What about religious views that enter into discipline discussions? Keep it simple and direct. State clearly, as soon as religion is mentioned, that La Leche League is non- sectarian and as a Leader representing La Leche League International, you cannot allow any religious discussions to take place. Be firm, and remember that it's required that all Leaders guard against mixing causes (see pages 59 and 74 in THE NEW LEADER'S HANDBOOK). And thinking practically, why risk alienating a mother who can benefit from La Leche League information by bringing outside interests into the discussion? No matter how "safe" these topics appear, we must abide by the guidelines of our organization. Your disclaimer can be as simple as, "I've gotta stop you here. La Leche League doesn't discuss religion or religious ideas. Let's move on to another subject."
Loving Guidance as the subject of a Series, Toddler or Enrichment meeting is sure to generate a lively discussion. Welcome this exchange of ideas as an opportunity to present new ideas and clarify what La Leche League really advocates.(Several side bars follow)
Keeping Loving Guidance Discussions Positive
*Include the following points in your discussions:
*Discipline is a word that means "to teach" not "to punish".
*Focusing strictly on spanking/not spanking is too limiting and negative.
*Discipline is teaching: repeat this often.
*We're here to increase a mother's pool of acceptable choices for dealing with problems.
*Don't try to counter other discipline approaches.
*Do not allow religious subjects to be discussed.
*We all make the choice that feels best for our family's situation
*It's not our job to convert the whole world, but to present LLL information.
La Leche League's concept statement on loving guidance:
From infancy on, children need loving guidance which reflects acceptance of their capabilities and sensitivity to their feelings.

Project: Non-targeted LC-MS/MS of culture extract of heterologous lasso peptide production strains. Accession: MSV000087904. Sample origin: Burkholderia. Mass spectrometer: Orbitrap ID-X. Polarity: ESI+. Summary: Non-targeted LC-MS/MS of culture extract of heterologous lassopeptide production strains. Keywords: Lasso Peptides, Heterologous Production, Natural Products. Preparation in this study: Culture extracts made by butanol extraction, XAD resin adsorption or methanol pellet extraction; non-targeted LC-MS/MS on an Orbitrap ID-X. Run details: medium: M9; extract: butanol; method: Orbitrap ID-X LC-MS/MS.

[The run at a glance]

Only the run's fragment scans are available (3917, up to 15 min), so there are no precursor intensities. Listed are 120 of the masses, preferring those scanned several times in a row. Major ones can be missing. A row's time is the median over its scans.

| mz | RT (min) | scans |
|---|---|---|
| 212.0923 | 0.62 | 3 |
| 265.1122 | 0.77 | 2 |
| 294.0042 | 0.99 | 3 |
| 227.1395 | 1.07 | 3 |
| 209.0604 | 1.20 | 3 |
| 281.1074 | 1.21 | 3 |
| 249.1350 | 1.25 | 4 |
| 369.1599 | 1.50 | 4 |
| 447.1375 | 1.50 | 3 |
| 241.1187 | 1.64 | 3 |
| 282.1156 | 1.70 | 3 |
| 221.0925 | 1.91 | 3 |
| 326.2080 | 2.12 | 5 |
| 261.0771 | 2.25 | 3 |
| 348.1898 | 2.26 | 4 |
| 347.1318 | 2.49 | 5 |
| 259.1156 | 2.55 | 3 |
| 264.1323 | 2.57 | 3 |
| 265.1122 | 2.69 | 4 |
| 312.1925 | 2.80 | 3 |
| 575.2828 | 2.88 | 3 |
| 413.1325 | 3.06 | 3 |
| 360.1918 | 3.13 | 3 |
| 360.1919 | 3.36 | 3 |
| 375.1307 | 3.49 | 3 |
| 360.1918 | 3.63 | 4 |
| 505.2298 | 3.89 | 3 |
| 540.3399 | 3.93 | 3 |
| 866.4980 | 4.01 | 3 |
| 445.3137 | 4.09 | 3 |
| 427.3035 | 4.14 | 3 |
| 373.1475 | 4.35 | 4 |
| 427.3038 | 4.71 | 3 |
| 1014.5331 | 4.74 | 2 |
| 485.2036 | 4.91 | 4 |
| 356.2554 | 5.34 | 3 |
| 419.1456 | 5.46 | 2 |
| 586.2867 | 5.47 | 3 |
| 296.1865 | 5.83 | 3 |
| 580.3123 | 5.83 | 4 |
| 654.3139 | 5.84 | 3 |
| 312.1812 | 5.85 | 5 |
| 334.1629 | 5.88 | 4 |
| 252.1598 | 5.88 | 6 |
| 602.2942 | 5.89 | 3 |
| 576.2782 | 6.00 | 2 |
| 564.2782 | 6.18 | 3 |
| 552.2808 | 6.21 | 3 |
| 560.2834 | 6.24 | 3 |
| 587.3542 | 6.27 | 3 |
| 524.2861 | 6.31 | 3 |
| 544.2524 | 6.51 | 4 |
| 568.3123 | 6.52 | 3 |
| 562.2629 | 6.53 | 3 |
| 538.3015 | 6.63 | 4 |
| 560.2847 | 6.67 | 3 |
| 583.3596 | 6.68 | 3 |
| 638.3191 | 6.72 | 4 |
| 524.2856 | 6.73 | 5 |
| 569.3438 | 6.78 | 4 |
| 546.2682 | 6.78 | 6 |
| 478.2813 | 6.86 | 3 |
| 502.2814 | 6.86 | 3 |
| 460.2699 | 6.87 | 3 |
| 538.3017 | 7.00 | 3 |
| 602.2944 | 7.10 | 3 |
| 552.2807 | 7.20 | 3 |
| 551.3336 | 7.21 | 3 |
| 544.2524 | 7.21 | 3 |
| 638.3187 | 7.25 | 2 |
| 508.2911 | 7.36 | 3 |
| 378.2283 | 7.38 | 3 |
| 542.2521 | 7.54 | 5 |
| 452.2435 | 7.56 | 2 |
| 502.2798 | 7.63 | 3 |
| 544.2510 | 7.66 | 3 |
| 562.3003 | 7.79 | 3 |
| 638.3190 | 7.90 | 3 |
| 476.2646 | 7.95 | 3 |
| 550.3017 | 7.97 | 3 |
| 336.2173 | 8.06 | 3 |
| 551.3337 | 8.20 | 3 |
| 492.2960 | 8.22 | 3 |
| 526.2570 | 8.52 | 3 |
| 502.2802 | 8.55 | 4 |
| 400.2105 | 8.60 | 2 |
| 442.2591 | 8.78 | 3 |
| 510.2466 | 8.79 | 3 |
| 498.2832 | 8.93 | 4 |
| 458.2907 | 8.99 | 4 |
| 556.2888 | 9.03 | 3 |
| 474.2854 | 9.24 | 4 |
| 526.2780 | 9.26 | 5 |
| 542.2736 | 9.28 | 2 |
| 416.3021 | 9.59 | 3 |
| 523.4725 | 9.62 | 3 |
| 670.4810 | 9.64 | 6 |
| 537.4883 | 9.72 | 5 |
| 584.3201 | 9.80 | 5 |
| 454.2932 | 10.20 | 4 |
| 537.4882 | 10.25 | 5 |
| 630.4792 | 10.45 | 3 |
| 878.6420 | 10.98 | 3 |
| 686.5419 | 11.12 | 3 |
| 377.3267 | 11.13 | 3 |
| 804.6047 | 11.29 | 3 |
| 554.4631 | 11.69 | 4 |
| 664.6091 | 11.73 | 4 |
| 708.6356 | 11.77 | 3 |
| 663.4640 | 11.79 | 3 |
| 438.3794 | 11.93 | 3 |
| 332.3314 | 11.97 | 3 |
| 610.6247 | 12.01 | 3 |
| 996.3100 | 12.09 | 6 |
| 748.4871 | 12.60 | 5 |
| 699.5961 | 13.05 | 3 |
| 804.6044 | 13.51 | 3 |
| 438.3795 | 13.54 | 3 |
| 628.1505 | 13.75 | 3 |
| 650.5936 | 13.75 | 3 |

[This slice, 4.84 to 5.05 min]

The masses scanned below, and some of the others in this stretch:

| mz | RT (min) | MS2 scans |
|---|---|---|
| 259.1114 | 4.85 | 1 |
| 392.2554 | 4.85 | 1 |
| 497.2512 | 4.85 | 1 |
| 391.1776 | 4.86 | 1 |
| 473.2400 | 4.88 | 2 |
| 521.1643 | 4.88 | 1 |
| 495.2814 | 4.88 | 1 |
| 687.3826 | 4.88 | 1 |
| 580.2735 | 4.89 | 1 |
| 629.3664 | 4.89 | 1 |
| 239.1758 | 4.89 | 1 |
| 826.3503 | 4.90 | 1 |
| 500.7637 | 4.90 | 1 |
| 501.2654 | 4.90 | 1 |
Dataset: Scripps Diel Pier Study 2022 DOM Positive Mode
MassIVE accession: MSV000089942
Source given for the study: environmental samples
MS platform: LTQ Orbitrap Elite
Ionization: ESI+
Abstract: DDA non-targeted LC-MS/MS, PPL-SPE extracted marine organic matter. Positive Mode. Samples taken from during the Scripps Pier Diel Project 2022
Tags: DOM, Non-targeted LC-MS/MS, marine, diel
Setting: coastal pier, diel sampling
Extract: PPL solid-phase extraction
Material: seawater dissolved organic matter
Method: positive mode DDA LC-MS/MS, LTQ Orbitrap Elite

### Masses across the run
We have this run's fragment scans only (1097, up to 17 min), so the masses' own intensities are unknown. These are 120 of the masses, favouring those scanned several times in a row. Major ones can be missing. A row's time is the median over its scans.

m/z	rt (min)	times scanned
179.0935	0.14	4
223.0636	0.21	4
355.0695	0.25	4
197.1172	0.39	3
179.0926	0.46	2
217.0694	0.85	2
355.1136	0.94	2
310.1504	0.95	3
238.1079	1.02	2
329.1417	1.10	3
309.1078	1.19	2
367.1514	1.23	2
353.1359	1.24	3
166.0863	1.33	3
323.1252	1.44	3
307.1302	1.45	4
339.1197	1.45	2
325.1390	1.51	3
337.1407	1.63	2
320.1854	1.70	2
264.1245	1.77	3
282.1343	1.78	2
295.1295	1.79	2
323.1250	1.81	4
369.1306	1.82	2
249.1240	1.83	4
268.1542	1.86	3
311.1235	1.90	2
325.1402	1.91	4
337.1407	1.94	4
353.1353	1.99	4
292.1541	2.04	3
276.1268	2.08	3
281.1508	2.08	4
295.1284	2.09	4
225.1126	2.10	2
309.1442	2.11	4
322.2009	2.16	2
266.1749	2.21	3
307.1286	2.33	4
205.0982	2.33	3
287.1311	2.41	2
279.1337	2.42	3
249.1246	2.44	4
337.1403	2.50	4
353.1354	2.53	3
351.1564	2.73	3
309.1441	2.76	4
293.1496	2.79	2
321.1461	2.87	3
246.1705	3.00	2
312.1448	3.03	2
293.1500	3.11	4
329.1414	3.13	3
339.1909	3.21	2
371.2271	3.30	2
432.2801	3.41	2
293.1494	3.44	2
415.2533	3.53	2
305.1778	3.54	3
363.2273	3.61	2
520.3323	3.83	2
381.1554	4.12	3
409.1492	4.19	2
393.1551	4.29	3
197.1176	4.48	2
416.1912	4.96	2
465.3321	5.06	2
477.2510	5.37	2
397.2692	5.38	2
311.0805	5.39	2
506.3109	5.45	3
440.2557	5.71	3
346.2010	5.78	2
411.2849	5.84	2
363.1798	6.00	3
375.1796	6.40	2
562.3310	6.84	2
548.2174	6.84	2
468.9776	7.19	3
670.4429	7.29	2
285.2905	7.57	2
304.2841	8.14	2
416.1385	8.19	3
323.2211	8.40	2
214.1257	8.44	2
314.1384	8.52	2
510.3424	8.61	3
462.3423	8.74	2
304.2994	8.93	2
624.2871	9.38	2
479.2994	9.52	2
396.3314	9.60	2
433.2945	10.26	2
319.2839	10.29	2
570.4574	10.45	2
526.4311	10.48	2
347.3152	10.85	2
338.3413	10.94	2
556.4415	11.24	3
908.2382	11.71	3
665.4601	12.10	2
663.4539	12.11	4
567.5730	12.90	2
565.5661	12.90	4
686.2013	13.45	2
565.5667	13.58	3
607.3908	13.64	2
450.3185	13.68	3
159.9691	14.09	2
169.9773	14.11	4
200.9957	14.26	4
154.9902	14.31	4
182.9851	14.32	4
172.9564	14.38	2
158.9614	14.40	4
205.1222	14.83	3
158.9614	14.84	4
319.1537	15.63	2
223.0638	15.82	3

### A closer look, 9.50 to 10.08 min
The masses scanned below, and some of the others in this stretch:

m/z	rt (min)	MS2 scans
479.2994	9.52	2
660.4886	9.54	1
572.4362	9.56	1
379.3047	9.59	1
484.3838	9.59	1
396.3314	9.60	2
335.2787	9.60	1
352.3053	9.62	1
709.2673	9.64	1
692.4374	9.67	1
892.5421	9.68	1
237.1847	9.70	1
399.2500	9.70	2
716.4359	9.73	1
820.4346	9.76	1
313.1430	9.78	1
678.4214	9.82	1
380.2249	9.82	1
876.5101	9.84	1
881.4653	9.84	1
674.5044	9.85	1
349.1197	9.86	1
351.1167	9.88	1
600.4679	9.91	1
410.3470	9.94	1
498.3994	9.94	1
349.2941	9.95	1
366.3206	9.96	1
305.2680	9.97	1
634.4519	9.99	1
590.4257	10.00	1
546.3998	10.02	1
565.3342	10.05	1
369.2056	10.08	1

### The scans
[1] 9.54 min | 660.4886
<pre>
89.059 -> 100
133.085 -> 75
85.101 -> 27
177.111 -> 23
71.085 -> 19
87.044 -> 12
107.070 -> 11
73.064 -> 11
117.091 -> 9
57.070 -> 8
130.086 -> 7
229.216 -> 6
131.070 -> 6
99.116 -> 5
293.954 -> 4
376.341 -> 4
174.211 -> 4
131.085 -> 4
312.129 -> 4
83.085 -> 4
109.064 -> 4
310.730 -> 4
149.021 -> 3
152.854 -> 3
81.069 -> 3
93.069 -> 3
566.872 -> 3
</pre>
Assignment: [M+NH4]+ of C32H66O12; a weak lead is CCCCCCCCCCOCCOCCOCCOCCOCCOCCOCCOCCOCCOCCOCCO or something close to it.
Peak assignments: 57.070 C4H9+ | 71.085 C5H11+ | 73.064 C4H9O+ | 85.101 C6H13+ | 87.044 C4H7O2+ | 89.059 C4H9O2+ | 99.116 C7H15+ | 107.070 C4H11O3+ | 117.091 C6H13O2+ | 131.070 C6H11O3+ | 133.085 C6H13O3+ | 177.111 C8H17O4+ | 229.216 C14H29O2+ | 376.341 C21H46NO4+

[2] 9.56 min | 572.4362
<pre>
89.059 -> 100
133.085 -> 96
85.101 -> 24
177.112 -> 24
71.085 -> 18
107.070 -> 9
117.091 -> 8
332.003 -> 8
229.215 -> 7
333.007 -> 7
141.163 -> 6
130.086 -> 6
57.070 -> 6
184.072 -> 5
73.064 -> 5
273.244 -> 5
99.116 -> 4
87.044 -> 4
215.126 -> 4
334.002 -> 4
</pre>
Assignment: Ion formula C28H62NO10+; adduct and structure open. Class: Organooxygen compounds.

La Leche League's Policy Statement on loving guidance:
The goal of loving guidance, helping a child grown to be a loving, caring, self-disciplined adult, is ideally reached by an emphasis on discipline/teaching methods and attitudes that foster learning while maintaining self-esteem. This process reflects awareness of, sensitivity to, and respect for developmental needs, capabilities and individuality. In considering a mother for leadership, the focus will be on the entirety of her relationship with her child and her willingness to support the philosophy and goal of loving guidance by example and word.
Harsh or restrictive physical or verbal methods or a lack of parental attention, concern or intervention are inconsistent with the philosophy and goal of loving guidance. Yet we understand and accept isolated lapses from our ideals as we continually strive to grow in loving guidance.
Helpful phrases to use when discussing Loving Guidance:
*"We all make the choices that feel best for our family's needs."
*"Every child is unique so we can't depend on a 'one size fits all' solution."
*"Rarely is a situation so cut and dried that anyone can give a definitive answer."
*"I can't advise you on how to handle any given situation. Instead, let's list some options to consider. How about other mothers here? Have you experienced anything similar?"
*"I've gotta stop you here. La Leche League doesn't discuss religion or religious ideas. Let's move on to another idea"
*"No one's here to tell you what to do. We're here to offer ideas and we ask that they all be accorded respect."
*"That's one option. Anyone else?"